Jonah — while I agree with your skepticism that it doesn’t seem like Americans’ make economic assessments of where their tax dollars go, I wouldn’t dismiss entirely the idea that people do sometimes do it. It actually can in some ways be related back to the contrast Niskanen and Ferguson point. Yes, Americans have appallingly low expectations and standards for the return on their tax dollars, but that’s maybe because they don’t pay much in taxes and don’t need to expect much from that “investment.” That is to say, perhaps people demand better results from government if they actually do feel a real bite out of their paycheck, but given our relatively low taxes and highly progressive system, maybe not enough of them do.
How can we determine whether that’s the case? Well, look at countries with huge governments and flatter tax burdens, basically European social-welfare states like France or the Netherlands (Britain is generally considered somewhere in the middle). In countries where most citizens have skin in the game, thanks to systems much more regressive than the U.S.’s, it’s possible they expect more from and get more out of government, all other things being equal (I would not, however, suggest this as a sensible way to bring about government reform . . .).
A few ways this seems to be the case: Countries with flatter tax systems tend to have much more generous and redistributive welfare states than those with progressive ones; ones that spend a lot of money on public infrastructure and transport get those projects done much more quickly and cheaply than the U.S. does; countries where all citizens, not just the poor and the elderly, rely on government for health care get much more efficient care per dollar spent (if not better outcomes).
If you live in a society where, as Jonah pointed out Arthur Brooks has argued, the state is considered the main conduit for meeting societal needs and caring for the poor and vulnerable, you’ll care more about how well government works and whether it can care competently for you, and that’s a cultural matter. But it’s also important to homo economicus, because Leviathan has taken most of his paycheck, and he now has to hope, and should ensure, that government will provide for society at large, the poor and vulnerable, and even him at times, and do so as efficiently and competently as possible.
There are obviously other explanations for these differences: Charlie Cooke has lamented to me on many an occasion that in Britain, the conversation about almost all government policies ends up being debates over efficacy of programs, not whether the programs should exist in the first place. Leaving aside the financial constraints Britain and elsewhere are now experiencing, if you don’t have a constitution with enumerated federal powers, a truly conservative and independently minded political movement, etc., you’re going to spend more time on making government work, not on making it smaller, and that’s for other reasons than I’ve just proposed.
In fact, I’m willing to accept that non-pecuniary factors tend to be the main determinants in people’s opinion of what the size of government should be, but I don’t think financial considerations are irrelevant. People might be a lot more likely to start caring about where their tax dollars go (whether the ends are efficient and whether the money comes back to them) when those taxes are really substantial, broad-based, and they actually have to pay them.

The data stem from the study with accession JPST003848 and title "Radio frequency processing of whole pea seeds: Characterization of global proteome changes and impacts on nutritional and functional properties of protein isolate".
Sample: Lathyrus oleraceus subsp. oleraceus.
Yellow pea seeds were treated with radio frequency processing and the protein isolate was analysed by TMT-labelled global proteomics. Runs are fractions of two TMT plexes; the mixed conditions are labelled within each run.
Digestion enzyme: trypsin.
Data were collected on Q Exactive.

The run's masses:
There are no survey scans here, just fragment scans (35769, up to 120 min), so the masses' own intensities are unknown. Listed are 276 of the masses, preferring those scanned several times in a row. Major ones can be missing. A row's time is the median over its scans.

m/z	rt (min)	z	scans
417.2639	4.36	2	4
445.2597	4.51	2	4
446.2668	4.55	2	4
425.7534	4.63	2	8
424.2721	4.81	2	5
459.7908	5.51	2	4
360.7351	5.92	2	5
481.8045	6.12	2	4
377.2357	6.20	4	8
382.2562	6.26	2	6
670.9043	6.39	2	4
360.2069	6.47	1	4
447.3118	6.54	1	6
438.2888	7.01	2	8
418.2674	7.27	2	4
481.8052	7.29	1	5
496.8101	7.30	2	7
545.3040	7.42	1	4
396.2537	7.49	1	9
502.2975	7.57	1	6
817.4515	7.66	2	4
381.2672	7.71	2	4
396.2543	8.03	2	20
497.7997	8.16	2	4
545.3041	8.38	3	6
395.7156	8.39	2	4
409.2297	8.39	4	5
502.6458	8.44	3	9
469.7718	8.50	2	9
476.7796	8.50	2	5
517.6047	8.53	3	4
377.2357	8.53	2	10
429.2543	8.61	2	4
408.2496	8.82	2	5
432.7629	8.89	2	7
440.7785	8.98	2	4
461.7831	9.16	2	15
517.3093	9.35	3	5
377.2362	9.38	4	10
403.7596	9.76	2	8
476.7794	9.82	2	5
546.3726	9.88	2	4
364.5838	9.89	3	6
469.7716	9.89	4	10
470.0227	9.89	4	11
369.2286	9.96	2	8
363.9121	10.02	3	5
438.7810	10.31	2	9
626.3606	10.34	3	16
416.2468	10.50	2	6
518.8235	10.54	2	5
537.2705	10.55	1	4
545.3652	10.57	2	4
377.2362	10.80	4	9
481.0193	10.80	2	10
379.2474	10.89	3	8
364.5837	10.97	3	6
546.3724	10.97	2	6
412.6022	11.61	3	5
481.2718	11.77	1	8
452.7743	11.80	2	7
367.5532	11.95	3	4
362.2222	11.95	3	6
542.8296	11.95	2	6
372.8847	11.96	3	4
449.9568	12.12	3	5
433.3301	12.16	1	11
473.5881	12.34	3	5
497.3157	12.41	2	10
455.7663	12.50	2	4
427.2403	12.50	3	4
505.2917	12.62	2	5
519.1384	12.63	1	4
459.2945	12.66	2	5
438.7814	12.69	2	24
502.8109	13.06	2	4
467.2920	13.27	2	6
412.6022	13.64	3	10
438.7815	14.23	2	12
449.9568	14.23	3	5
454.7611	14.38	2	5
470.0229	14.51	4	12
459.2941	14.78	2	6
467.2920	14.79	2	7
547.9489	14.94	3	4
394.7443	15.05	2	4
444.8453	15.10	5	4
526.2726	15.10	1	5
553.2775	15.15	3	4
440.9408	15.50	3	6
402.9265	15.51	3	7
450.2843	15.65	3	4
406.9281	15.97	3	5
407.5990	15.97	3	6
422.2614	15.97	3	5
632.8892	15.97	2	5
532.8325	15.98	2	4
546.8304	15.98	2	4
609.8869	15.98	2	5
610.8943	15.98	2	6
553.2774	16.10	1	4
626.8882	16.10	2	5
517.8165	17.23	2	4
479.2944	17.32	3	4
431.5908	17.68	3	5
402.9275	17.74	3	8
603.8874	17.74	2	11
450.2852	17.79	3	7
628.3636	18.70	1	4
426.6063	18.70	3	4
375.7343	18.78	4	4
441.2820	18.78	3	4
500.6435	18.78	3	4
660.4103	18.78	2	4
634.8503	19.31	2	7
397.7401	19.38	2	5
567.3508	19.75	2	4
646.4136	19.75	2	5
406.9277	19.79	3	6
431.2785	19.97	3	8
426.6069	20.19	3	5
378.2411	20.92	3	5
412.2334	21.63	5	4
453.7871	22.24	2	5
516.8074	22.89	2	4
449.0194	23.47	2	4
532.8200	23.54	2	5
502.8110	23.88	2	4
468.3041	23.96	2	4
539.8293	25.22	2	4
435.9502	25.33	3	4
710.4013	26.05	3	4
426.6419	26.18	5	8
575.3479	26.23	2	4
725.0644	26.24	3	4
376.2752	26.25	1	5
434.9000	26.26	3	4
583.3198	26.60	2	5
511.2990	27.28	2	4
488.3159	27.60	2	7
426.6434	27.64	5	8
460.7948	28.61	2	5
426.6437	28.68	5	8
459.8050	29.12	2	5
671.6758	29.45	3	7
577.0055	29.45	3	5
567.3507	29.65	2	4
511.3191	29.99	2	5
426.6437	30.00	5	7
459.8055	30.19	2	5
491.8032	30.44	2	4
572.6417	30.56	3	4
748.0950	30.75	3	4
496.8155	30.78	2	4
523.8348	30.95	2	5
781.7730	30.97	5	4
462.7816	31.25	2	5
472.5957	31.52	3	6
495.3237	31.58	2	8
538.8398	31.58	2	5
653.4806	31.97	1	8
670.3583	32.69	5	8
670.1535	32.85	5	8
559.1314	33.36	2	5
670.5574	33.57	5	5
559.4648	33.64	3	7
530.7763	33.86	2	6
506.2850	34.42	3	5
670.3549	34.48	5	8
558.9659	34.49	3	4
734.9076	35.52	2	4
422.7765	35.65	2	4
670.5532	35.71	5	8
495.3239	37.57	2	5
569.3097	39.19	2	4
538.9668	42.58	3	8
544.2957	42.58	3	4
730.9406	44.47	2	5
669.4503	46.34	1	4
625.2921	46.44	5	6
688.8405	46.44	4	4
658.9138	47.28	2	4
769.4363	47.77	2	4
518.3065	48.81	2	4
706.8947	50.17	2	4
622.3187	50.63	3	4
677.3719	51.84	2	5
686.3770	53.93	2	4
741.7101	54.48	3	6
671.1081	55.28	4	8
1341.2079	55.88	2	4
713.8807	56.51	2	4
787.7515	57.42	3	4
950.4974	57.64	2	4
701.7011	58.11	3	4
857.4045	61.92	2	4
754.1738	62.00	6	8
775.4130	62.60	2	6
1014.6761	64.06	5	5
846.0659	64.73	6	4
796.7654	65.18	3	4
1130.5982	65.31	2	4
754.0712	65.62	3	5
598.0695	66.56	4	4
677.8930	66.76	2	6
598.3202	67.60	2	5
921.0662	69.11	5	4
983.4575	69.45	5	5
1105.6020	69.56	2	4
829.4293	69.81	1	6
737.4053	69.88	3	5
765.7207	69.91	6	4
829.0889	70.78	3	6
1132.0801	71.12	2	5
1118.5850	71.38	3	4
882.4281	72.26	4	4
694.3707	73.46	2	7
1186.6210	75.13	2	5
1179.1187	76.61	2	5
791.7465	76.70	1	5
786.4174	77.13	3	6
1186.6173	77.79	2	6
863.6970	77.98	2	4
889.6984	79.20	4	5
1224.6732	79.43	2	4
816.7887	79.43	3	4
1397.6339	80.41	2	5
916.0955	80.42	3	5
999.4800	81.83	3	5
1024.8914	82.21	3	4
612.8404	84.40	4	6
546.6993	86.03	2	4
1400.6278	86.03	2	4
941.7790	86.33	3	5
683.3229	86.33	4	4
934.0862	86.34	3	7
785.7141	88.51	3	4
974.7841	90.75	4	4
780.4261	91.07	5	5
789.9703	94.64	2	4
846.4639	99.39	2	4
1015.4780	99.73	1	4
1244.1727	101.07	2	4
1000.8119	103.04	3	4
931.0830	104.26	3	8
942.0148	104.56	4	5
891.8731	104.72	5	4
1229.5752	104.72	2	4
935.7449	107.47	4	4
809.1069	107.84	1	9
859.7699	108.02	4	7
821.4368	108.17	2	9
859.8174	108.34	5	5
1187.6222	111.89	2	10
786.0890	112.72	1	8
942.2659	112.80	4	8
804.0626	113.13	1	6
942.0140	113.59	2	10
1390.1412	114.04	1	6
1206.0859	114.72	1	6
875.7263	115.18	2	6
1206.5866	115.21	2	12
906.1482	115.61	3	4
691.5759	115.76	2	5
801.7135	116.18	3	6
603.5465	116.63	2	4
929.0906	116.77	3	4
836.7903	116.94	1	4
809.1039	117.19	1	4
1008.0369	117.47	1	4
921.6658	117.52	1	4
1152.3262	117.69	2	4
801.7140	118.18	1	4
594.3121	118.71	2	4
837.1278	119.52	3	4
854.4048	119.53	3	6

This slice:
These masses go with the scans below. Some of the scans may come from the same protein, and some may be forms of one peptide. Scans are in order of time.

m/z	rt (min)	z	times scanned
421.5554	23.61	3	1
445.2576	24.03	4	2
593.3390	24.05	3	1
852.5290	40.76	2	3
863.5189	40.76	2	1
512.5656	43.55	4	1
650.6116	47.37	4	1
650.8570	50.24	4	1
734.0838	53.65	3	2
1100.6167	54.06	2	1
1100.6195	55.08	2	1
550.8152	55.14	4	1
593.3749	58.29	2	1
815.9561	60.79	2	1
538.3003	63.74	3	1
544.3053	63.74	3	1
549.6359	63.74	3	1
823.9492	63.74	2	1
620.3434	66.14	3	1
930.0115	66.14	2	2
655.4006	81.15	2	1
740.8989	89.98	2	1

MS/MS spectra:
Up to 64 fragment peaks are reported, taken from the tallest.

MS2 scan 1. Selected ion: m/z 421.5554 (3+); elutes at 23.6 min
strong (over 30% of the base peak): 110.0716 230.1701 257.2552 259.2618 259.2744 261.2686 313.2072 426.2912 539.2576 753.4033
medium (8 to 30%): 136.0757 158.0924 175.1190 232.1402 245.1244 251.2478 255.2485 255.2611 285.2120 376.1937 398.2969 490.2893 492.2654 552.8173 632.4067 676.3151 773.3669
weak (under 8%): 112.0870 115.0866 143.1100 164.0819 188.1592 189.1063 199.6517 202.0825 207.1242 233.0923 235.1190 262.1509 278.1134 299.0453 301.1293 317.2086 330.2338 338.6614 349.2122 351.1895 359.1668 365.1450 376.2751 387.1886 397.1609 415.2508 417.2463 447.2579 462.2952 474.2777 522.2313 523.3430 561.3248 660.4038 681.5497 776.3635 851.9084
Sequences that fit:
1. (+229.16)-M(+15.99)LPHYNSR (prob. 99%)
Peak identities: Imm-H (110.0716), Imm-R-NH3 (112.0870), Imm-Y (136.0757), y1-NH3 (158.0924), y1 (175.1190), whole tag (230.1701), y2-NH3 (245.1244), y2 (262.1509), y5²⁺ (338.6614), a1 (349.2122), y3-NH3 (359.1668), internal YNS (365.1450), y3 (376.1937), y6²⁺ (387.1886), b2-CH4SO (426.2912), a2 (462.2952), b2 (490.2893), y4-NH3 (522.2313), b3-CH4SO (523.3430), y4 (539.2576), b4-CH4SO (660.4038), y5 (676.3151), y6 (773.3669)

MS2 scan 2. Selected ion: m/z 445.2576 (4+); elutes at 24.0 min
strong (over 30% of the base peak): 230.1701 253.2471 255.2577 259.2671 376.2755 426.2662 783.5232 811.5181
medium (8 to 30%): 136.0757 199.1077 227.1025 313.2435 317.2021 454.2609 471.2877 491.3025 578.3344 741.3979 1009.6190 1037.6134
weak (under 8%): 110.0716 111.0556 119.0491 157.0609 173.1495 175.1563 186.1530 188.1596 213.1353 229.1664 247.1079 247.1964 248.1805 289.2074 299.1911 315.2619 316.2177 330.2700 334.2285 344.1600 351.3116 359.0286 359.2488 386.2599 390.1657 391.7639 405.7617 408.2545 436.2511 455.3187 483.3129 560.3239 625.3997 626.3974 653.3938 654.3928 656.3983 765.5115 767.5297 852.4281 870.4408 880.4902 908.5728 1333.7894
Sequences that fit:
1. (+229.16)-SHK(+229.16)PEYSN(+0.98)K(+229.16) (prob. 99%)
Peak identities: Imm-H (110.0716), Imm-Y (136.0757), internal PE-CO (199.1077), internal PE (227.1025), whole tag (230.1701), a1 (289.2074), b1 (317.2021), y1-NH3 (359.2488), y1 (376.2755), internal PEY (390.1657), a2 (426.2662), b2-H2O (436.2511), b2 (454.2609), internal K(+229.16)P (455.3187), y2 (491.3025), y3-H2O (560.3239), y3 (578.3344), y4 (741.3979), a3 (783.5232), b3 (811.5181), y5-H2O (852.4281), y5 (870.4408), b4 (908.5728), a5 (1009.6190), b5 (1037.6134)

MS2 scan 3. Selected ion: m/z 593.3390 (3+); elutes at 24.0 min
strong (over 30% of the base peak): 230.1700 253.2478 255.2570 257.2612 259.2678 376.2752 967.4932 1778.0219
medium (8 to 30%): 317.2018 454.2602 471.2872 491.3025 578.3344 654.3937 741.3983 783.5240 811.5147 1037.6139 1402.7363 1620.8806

And it’s amazing the degree to which this is much more the case in continental Europe than it is in the U.S.; thanks to huge payroll and consumption taxes, they tax their middle class as substantially, or even more, than we tax our rich. The makers-and-takers/47 percent narrative is a poor talking point, but it’s still a fact that many Americans don’t notice the burden of government, and to some degree, don’t bear it at all, especially relative to other countries.
As far as “starve the beast” or “serve the bill” goes, thus, Ferguson and Jonah are right that people here will not act as homo economicus, but that could be because America doesn’t have a remotely flat tax system or, I’d add, a seriously burdensome government; in places that do, people might be slightly more likely to think like economic actors about their taxes.
A final point: It’s difficult to assess my thesis inasmuch as big government and the cultures that give rise to it have other negative effects on efficiency, so it’s possible citizens subject to a huge government and a regressive tax code get a more efficient government than they would if they didn’t have higher expectations than free-riding Americans, but still not a very efficient one. It’s been suggested, in fact, that it’s highly efficient yet regressive taxation (like light capital taxation, competitive corporate-tax rates, consumption taxes, etc.) that’s allowed places such as France and Scandinavia to have functional economies despite the burdens of absurdly large governments; perhaps it’s also the relative efficiency and usefulness of their government spending programs, and not just their tax system, that’s allowed them to manage as well. Thus again, economic preferences force the hand of citizens and politicians in a completely government-dominated society but not in one like America.